What is a film festival?
In my ten years attending such events -- sometimes as a critic, other times as a filmmaker and then a programmer -- this is a question I continue to ask every time I step into the gauntlet. I do not ask this with a negative bent. Nor do I hold it in an outright positive fashion. I do not expect to find an all encompassing, definite answer. As an inquiry, this is a reminder to remain aware of the culture and community you find yourself awash in. Perhaps this is a little Taoist in approach. This question offers nothing and everything at the outset. It is the center. It is a compass pointing in all directions and thus none. And so the question then becomes "what is a film festival in this moment?" and quickly in succession: "what is a film festival moving forward?"
I feel this is also a key question and state of awareness for any respectable festival team who is prepping and producing such an event. For a few years now I've had the hunch that executive director Melanie Addington and her staff at the Oxford Film Festival are active in this so-called forever quest; a pursuit that is refined and redefined like the medium itself. It was not until this past weekend, February 7 - 11, when the 15th Oxford Film Festival took place, that I had an opportunity to find out for myself.
As I move further and further away from traditional film journalism (if that is even a thing) and more into what I would currently call personal travelogues and essay's about filmgoing and the culture of filmgoing, attending a plethora of film festivals keeps me attentive to these pursuits and what they mean to me, day in and day out... especially on days like today where I am coming out of the reverie that one can feel at a film fest.
Taking place in the equally quiet and quirky Oxford, Mississippi, the home base of and inspiration for William Faulkner and his writing, the Oxford Film Festival sure enough offered me the perfect platform to ask, again and again, with each new film watched, with each new conversation had, "what is a film festival"? ... and ... "what is a film festival?"
In the fall of 2017, when I attended the Milwaukee Film Festival, I offered the following assessment:
While cinema may be cultivated at heavy hitter fests like Sundance, it is my belief, as someone who attends a plethora of fests far and wide, that the culture of cinema itself only becomes sustainable through regional and mid-sized city festivals. In a digital world where our attention for entertainment and narrative is constantly fractured and divided I cannot emphasize this enough. Why exactly? At a film festival the films come to the people (not the industry) and their appetite for them is absolutely voracious.
I extend this observation and experience to the Oxford Film Festival. Along with a handful of others like Slamdance, Cucalorus, Sidewalk and Fantastic Fest, I can attest that Oxford very mindfully brings the industry inside their doorstep, offering them community building in an environment many of them often feel the most comfortable in (and also don't experience as much as they'd like). At 15 years deep, the fest has also been able to have a major hand in building a local industry with direct extensions to major markets across the globe. Oxford cultivates an inclusive and hospitable environment, where the vibe is seamlessly at ease and smiley (a testament then to the staff and volunteers who do the heavy lifting). During my handful of days in Oxford I was never more than a few steps away from a friend and fellow filmmaker ready for earnest conversation. And nor was I ever far from a new and interesting cinematic experience.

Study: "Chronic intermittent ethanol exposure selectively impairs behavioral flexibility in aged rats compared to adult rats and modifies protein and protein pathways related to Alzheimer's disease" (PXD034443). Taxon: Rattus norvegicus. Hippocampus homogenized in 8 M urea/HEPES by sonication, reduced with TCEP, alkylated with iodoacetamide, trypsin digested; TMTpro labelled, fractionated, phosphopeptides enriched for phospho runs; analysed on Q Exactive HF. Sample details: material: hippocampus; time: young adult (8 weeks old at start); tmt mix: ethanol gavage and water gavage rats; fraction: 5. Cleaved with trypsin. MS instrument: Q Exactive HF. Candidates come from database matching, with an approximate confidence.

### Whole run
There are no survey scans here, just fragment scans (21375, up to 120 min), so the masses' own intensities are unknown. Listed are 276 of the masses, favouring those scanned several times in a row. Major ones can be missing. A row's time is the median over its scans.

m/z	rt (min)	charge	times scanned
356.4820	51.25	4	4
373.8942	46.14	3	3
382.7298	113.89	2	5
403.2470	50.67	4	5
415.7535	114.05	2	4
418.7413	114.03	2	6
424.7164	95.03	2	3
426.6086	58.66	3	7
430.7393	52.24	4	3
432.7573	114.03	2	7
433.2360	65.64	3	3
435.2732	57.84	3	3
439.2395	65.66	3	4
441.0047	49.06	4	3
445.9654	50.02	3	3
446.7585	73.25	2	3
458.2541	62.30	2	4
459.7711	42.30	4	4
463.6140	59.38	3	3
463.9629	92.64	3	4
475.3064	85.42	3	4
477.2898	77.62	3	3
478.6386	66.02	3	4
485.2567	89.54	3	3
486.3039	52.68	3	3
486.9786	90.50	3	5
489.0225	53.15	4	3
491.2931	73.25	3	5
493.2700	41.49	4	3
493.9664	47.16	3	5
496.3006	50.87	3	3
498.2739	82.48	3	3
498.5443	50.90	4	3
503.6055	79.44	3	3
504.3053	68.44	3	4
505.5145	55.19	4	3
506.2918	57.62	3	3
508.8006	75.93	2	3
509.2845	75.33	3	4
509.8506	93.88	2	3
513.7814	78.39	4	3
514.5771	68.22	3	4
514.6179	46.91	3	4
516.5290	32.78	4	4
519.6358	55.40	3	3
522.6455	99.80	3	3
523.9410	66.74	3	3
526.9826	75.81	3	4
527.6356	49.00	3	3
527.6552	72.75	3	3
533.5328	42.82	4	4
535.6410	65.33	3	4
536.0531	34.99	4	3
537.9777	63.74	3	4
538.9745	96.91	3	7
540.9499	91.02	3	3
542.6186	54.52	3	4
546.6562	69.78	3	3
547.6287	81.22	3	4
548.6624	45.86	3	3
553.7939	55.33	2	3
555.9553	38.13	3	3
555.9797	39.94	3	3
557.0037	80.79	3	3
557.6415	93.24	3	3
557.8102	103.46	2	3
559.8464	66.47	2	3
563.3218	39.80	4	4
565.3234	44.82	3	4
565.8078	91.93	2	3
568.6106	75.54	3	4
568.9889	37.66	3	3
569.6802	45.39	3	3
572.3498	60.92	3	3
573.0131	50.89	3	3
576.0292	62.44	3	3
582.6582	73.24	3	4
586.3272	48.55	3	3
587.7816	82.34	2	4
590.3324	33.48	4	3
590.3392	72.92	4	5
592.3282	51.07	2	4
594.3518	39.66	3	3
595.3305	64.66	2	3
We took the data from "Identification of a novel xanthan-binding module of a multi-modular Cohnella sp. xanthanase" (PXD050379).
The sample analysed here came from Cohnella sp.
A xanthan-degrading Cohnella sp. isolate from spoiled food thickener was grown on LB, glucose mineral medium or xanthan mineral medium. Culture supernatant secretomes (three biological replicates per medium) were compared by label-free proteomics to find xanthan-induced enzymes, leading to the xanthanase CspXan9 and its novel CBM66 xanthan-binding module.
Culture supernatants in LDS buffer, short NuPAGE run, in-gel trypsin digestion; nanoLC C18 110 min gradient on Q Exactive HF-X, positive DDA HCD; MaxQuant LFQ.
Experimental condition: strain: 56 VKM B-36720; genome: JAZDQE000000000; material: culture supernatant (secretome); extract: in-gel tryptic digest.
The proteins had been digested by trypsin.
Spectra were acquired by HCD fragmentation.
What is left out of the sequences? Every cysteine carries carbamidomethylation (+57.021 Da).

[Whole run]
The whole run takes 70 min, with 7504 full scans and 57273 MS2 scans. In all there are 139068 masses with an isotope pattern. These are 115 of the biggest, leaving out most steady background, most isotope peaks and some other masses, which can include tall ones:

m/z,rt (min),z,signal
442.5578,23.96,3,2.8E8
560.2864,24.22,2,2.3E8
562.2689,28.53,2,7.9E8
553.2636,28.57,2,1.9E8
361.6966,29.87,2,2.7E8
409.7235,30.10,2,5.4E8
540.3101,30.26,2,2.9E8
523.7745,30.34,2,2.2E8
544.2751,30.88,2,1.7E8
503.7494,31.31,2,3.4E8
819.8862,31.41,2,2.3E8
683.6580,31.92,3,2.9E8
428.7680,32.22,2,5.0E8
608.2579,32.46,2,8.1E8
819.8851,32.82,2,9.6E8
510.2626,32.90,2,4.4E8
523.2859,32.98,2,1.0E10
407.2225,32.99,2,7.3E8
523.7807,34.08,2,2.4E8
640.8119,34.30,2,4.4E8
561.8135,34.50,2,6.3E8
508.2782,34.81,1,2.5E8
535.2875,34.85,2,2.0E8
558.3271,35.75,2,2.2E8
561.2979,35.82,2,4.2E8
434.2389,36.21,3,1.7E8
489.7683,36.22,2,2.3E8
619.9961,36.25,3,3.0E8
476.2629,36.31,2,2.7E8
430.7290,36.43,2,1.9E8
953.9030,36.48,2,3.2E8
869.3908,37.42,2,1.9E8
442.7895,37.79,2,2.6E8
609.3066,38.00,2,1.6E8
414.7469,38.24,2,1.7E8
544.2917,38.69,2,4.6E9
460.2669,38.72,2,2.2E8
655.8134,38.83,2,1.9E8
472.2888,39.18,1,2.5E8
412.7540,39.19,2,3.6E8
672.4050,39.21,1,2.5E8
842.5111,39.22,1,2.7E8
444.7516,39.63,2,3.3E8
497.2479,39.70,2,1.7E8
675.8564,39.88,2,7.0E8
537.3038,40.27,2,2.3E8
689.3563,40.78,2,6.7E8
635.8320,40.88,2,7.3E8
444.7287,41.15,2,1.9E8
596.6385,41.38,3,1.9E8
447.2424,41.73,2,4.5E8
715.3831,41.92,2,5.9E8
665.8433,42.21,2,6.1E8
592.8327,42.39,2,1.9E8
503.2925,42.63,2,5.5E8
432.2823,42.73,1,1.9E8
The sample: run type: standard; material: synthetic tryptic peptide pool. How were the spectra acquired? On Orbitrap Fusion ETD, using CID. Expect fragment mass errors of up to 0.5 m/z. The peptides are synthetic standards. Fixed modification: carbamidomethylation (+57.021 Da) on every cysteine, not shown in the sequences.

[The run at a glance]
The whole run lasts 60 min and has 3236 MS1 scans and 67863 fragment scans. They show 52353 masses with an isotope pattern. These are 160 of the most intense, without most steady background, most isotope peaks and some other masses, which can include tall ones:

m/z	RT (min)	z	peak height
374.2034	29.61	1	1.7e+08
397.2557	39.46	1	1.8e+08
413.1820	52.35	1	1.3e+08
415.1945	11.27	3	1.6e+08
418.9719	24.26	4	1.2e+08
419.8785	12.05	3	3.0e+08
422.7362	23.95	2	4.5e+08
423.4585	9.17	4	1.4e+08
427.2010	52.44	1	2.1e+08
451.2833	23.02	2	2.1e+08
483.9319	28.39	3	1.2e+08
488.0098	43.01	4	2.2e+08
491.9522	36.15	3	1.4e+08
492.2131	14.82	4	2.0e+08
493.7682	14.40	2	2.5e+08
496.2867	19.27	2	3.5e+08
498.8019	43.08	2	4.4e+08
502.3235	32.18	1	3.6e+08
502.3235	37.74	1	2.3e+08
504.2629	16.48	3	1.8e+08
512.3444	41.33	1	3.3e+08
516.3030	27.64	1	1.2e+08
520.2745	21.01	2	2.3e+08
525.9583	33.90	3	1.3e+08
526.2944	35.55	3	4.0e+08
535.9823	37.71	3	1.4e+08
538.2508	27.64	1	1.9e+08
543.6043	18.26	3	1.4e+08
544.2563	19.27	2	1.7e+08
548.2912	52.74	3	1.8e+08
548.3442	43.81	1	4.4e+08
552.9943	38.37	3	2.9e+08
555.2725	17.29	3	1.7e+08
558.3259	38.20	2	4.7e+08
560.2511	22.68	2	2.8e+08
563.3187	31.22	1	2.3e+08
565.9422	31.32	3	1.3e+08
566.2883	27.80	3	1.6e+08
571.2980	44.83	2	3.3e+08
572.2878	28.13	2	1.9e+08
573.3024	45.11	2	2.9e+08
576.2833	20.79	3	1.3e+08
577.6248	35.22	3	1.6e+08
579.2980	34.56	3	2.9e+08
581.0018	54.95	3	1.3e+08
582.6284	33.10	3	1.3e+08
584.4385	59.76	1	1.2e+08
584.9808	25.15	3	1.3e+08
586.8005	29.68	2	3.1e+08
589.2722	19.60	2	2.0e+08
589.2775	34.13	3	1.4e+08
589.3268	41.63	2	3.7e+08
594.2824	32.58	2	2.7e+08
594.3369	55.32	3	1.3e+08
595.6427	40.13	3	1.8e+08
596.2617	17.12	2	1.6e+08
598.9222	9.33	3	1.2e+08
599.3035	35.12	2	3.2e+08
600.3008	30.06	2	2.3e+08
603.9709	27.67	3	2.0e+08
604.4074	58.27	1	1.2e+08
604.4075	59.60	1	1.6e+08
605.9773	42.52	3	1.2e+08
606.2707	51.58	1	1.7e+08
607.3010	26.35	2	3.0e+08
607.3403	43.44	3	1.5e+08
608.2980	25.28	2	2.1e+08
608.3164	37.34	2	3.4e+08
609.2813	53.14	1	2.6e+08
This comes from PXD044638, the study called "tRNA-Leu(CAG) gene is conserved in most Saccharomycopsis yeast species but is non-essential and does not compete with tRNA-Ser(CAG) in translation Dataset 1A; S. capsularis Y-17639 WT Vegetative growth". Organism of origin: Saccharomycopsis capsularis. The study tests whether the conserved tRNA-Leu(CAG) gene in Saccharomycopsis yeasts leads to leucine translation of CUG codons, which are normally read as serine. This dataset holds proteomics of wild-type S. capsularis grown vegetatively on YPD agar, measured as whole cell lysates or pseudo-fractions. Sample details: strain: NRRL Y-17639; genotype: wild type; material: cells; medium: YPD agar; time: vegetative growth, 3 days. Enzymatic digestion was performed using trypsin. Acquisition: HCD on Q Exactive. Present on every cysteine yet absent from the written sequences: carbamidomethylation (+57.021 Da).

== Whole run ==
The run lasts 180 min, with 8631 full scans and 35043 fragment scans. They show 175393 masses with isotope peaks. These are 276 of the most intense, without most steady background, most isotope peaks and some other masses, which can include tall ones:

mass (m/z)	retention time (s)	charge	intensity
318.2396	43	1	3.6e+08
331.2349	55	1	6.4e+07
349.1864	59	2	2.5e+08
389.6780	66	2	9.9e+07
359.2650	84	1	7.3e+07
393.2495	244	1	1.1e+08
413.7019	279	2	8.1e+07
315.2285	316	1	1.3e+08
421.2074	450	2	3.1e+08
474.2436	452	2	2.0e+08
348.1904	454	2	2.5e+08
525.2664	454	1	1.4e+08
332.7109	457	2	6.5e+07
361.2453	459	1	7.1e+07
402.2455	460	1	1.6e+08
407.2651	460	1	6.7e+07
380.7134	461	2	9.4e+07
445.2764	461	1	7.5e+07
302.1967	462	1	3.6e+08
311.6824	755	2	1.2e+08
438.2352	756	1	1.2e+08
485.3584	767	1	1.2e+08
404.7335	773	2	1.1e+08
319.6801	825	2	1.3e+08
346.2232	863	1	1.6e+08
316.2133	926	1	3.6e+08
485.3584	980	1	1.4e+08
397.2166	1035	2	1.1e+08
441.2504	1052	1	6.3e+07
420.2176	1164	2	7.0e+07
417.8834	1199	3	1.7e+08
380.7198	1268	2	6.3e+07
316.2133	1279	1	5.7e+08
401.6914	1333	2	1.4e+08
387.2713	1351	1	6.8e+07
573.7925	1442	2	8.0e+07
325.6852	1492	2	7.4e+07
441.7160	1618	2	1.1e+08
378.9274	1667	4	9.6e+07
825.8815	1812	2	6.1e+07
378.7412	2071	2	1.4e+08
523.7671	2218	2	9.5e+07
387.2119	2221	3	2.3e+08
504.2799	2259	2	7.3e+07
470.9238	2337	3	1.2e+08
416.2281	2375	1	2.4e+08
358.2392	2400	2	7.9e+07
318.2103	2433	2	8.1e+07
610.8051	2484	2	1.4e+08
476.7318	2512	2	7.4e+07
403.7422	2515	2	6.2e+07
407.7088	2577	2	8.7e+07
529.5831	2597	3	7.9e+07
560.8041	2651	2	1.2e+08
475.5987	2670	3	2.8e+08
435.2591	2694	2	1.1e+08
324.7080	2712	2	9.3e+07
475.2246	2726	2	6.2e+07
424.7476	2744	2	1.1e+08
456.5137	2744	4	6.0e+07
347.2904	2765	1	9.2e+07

What is a film festival?
So often there seems to be an overwhelming drive to find the next big thing, to ride the buzz and be on the up and up. While I won't pretend that these things aren't important, I believe the major film festivals tend to lean so heavily on these elements that they forget about people power: the resonance and direct community that can be cultivated in such environments for the better. I also believe that when one emphasizes the need to see the next great movie and only the next great movie or else be sorely disappointed, we lose a grasp on the art of filmgoing itself. So, what is a film festival? Why a constant reminder of that nuance, push/pull, ebb and flow of filmgoing. By the very act of it, and not the results, us cinephiles know it to be better than church... and just as profound. This year's Oxford Film Festival proved all this and then some.
Having said that, it is now time for me to share some of my filmgoing highlights from the 2018 Oxford Film Festival in the form of capsule reviews. Click through the illustrated William Faulkner, Nobel Prize winning ghostly mascot of the fest, and enjoy!